“I don’t like being put in boxes. Boy, girl, dork, popular – those are boxes.”
“Sorry. But…” I wanted to know something. “How old are you?”
“Age is a box.”
~ From the pages of What Happened to Lani Garver by Carol Plum-Ucci.
Boxes confine. Boxes limit. Boxes keep things in and boxes keep things out. The only boxes I like are the ones that I put in storage because I have no use for what I’ve put in them and probably won’t for a long time. Like my high school yearbooks, my first lock of hair, hospital bracelet – stuff like that.
Labels are just like boxes. Slap a label on a box and we’ve got a perfectly, pin-pointable, predictable product. What happens when said product doesn’t perform in the manner the label on the box specifies? We send it back and get a full refund. In our eyes, it didn’t fit into our basket of expectations, and it gets the big, red Reject stamp across the front.
Same as putting labels on people. We label them, expecting certain characteristics and we are surprised and sometimes angry when prim and proper Mary Jane is caught dancing on the tables at a seedy bar, or the virtuous Mrs. Goody-Goody is caught washing down pills with a vodka tonic. How about Miss America showing some skin in pictures taken eons ago?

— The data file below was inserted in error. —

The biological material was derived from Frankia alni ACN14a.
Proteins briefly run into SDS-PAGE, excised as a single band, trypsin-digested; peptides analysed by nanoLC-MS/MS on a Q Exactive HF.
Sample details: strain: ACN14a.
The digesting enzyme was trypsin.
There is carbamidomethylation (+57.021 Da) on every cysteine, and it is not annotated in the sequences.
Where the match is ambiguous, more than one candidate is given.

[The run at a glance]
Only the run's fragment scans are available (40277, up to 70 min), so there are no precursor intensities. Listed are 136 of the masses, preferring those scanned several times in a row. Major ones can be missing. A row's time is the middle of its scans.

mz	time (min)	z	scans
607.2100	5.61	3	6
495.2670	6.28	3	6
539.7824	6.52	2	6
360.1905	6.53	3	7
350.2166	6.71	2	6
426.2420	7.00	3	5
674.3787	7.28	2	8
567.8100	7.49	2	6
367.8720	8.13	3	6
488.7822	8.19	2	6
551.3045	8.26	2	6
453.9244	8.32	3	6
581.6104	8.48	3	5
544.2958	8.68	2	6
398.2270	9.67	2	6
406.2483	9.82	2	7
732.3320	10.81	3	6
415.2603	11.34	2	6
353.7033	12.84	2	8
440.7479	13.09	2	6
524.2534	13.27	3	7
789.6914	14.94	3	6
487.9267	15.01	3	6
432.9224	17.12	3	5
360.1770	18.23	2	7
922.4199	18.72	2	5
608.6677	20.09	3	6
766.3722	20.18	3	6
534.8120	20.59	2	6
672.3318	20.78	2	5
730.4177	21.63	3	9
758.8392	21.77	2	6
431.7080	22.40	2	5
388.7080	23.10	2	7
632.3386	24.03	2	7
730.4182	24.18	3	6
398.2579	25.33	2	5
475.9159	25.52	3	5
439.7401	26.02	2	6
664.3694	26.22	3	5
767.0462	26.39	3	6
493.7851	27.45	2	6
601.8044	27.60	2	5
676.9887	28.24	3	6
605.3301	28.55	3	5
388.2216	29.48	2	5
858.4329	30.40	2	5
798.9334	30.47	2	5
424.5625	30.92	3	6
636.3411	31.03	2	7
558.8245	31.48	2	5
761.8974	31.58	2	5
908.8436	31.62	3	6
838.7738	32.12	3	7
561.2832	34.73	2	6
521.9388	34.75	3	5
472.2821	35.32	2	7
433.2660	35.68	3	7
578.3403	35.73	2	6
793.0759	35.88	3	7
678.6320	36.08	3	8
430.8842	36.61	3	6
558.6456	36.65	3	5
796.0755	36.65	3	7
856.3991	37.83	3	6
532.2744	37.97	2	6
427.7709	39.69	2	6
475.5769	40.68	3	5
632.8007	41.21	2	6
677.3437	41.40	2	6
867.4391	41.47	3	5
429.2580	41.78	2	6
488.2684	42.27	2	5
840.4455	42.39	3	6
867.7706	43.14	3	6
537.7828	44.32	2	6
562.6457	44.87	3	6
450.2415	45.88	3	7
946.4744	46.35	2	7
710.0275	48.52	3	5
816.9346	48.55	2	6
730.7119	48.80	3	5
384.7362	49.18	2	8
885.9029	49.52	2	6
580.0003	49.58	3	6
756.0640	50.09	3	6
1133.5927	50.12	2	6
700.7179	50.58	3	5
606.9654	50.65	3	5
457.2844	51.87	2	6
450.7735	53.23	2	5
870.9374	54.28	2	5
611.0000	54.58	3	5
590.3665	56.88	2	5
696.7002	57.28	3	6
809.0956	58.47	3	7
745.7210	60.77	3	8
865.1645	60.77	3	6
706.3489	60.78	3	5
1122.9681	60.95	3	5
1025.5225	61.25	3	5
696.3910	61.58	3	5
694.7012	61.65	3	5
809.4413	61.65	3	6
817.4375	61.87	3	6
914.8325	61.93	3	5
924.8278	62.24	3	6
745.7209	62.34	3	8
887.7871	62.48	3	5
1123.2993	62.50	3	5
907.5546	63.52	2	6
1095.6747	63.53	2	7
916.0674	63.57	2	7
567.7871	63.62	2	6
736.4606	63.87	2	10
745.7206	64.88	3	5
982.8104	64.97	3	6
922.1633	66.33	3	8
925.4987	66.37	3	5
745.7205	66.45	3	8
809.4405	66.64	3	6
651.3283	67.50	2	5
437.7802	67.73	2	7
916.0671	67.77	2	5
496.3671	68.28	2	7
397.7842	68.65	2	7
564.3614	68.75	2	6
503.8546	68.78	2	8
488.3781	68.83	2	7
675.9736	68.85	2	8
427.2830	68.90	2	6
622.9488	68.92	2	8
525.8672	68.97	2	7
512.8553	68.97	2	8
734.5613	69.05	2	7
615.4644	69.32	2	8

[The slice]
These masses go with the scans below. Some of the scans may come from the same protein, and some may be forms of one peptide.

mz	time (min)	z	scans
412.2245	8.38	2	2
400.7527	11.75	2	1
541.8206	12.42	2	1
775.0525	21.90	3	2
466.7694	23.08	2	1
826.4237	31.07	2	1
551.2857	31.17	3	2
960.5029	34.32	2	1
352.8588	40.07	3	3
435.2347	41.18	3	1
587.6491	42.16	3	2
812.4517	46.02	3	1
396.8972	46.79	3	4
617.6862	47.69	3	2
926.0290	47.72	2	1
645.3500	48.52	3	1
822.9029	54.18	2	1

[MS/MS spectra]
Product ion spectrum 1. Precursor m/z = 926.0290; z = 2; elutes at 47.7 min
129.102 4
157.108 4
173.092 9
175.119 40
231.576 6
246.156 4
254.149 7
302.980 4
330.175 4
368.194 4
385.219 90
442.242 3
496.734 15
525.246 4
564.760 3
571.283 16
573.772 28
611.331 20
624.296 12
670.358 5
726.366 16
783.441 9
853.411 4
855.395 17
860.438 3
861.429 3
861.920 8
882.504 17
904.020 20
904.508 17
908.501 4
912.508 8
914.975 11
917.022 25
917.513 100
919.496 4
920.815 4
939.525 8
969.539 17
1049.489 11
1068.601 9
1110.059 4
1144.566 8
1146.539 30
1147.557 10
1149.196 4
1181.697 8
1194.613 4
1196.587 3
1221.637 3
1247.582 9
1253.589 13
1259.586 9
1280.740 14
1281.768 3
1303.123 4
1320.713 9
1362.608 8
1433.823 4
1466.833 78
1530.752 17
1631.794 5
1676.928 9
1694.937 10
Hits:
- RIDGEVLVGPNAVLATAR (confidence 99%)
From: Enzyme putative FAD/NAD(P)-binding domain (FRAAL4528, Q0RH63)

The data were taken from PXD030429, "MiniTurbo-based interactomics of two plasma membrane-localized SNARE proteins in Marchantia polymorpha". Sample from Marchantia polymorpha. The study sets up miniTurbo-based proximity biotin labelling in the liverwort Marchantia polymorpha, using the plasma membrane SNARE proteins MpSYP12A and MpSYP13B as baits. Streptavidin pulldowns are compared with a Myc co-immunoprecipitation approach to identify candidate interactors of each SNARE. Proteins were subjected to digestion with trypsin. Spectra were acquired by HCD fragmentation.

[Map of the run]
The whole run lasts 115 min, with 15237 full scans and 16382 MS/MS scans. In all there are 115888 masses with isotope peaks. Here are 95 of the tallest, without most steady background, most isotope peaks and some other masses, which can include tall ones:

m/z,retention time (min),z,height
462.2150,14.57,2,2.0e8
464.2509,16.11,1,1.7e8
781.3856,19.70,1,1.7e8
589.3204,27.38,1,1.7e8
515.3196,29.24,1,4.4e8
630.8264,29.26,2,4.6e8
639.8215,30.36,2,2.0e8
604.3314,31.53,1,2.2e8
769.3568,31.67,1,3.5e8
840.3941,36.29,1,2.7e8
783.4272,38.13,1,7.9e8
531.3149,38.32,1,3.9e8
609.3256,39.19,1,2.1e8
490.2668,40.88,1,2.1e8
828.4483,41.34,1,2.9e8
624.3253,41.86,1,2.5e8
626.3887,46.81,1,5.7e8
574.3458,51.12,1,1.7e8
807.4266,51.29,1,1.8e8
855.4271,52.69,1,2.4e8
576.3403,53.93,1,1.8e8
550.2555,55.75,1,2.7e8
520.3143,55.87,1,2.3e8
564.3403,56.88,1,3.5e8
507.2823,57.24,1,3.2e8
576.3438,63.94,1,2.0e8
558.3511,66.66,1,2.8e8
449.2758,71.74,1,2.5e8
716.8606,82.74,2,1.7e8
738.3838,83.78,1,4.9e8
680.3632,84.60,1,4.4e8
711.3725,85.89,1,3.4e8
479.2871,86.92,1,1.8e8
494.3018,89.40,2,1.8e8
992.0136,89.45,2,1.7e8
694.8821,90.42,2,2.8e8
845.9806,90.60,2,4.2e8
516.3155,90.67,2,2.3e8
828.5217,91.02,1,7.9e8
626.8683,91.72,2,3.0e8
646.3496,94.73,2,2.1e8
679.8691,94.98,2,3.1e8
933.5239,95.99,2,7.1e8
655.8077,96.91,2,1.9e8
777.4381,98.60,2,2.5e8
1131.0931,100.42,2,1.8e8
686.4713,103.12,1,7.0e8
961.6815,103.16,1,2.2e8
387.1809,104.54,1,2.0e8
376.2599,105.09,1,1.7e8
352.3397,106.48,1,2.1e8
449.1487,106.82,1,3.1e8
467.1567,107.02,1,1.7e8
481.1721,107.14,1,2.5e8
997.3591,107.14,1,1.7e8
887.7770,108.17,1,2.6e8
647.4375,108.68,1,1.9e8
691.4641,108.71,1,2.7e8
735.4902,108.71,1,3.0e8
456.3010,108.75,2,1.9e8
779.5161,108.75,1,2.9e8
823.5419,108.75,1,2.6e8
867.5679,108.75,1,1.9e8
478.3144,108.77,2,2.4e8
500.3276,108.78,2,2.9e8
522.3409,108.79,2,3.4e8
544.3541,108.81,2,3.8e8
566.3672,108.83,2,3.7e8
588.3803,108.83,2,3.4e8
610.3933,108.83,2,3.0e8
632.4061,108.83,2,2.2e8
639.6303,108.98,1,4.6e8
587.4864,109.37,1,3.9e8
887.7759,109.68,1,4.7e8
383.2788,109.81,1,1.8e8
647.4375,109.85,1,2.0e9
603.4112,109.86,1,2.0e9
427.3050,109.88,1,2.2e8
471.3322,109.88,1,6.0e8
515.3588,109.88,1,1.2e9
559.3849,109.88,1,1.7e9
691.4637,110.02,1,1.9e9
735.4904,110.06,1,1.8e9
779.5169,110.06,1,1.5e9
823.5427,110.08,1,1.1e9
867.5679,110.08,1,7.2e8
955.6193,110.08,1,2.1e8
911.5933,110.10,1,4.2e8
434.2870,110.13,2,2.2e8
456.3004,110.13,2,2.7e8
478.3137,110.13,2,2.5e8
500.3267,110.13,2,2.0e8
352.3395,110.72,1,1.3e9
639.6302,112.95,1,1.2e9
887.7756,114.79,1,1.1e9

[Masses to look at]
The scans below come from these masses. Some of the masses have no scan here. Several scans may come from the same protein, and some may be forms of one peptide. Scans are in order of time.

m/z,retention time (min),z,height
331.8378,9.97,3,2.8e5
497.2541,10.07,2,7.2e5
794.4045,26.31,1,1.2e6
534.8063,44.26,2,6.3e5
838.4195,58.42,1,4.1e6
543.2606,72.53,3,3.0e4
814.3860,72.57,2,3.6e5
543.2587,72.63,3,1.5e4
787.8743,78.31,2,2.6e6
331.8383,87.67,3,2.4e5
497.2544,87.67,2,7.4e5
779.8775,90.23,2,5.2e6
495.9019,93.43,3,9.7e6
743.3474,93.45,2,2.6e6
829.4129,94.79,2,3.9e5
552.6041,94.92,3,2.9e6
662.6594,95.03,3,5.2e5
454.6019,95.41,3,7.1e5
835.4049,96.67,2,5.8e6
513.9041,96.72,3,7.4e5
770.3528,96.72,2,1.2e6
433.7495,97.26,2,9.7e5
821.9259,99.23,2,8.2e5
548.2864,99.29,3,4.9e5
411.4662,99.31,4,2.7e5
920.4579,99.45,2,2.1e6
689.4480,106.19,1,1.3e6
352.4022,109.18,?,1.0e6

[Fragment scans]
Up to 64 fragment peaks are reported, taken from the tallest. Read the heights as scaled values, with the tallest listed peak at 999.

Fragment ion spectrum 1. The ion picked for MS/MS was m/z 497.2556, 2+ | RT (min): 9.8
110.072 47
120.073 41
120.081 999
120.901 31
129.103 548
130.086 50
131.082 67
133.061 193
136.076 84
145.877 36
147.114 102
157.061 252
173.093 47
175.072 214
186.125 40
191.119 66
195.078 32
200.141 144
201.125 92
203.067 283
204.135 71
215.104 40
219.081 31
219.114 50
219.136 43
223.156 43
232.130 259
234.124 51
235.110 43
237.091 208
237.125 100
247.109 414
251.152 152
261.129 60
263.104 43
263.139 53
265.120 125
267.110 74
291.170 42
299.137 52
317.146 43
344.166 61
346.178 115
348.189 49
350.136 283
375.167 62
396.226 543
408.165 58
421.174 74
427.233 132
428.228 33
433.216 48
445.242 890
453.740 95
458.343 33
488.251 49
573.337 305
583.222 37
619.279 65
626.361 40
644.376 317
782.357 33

Society loves doing that – putting people in boxes and writing labels on them in big permanent markers. It’s easier to keep track of us that way. It keeps us in line. But that makes us feel like we have to live up to someone’s expectation – a heavy burden to carry.
One of the many problems with boxes, though, is that they create a finite atmosphere from which we can take our next breath. How can we be one way when we are supposed to act another?
I find it difficult to label myself, so normally I don’t even try, but as part of a workshop headed up by Kristen Lamb, we were asked to make a list of words to describe ourselves or how others would describe us. It was eye-opening, to say the least.
After I had written the word “calm,” I immediately wrote “explosive.” “Cautious” was followed by “impetuous.” “Focused” fused with “scattered.” One hundred words later, I was still not able to get a very clear picture of who I was – it was blurry at best.
Taking the time to write those words was a wonderful exercise because it made me realize I am all of those words, yet none of them, or maybe a bit of each, in a very –ish sort of way.
That probably explains why I could never hold down a traditional job. Most jobs have very specific boundaries in which to perform. I don’t do boundaries. Guidelines maybe. Boundaries never. Abiding by leases, contracts, rules, and regulations makes me break out in hives.
The same goes with time. Clocks are too regimented and too confining. I rarely give an exact time for when I will be somewhere. I know myself too well. It’s always 1:00-ish, noon-ish, or afternoon-ish. I’m often teased about it, but it’s an expected and accepted part of me.
So there you have it – the nuts and bolts of who I am – or who I’m not.
How about you? Do you fit into a mold? Can you identify yourself with just a few words? Where is your comfort zone? Let me know! I’d love to compare our lists!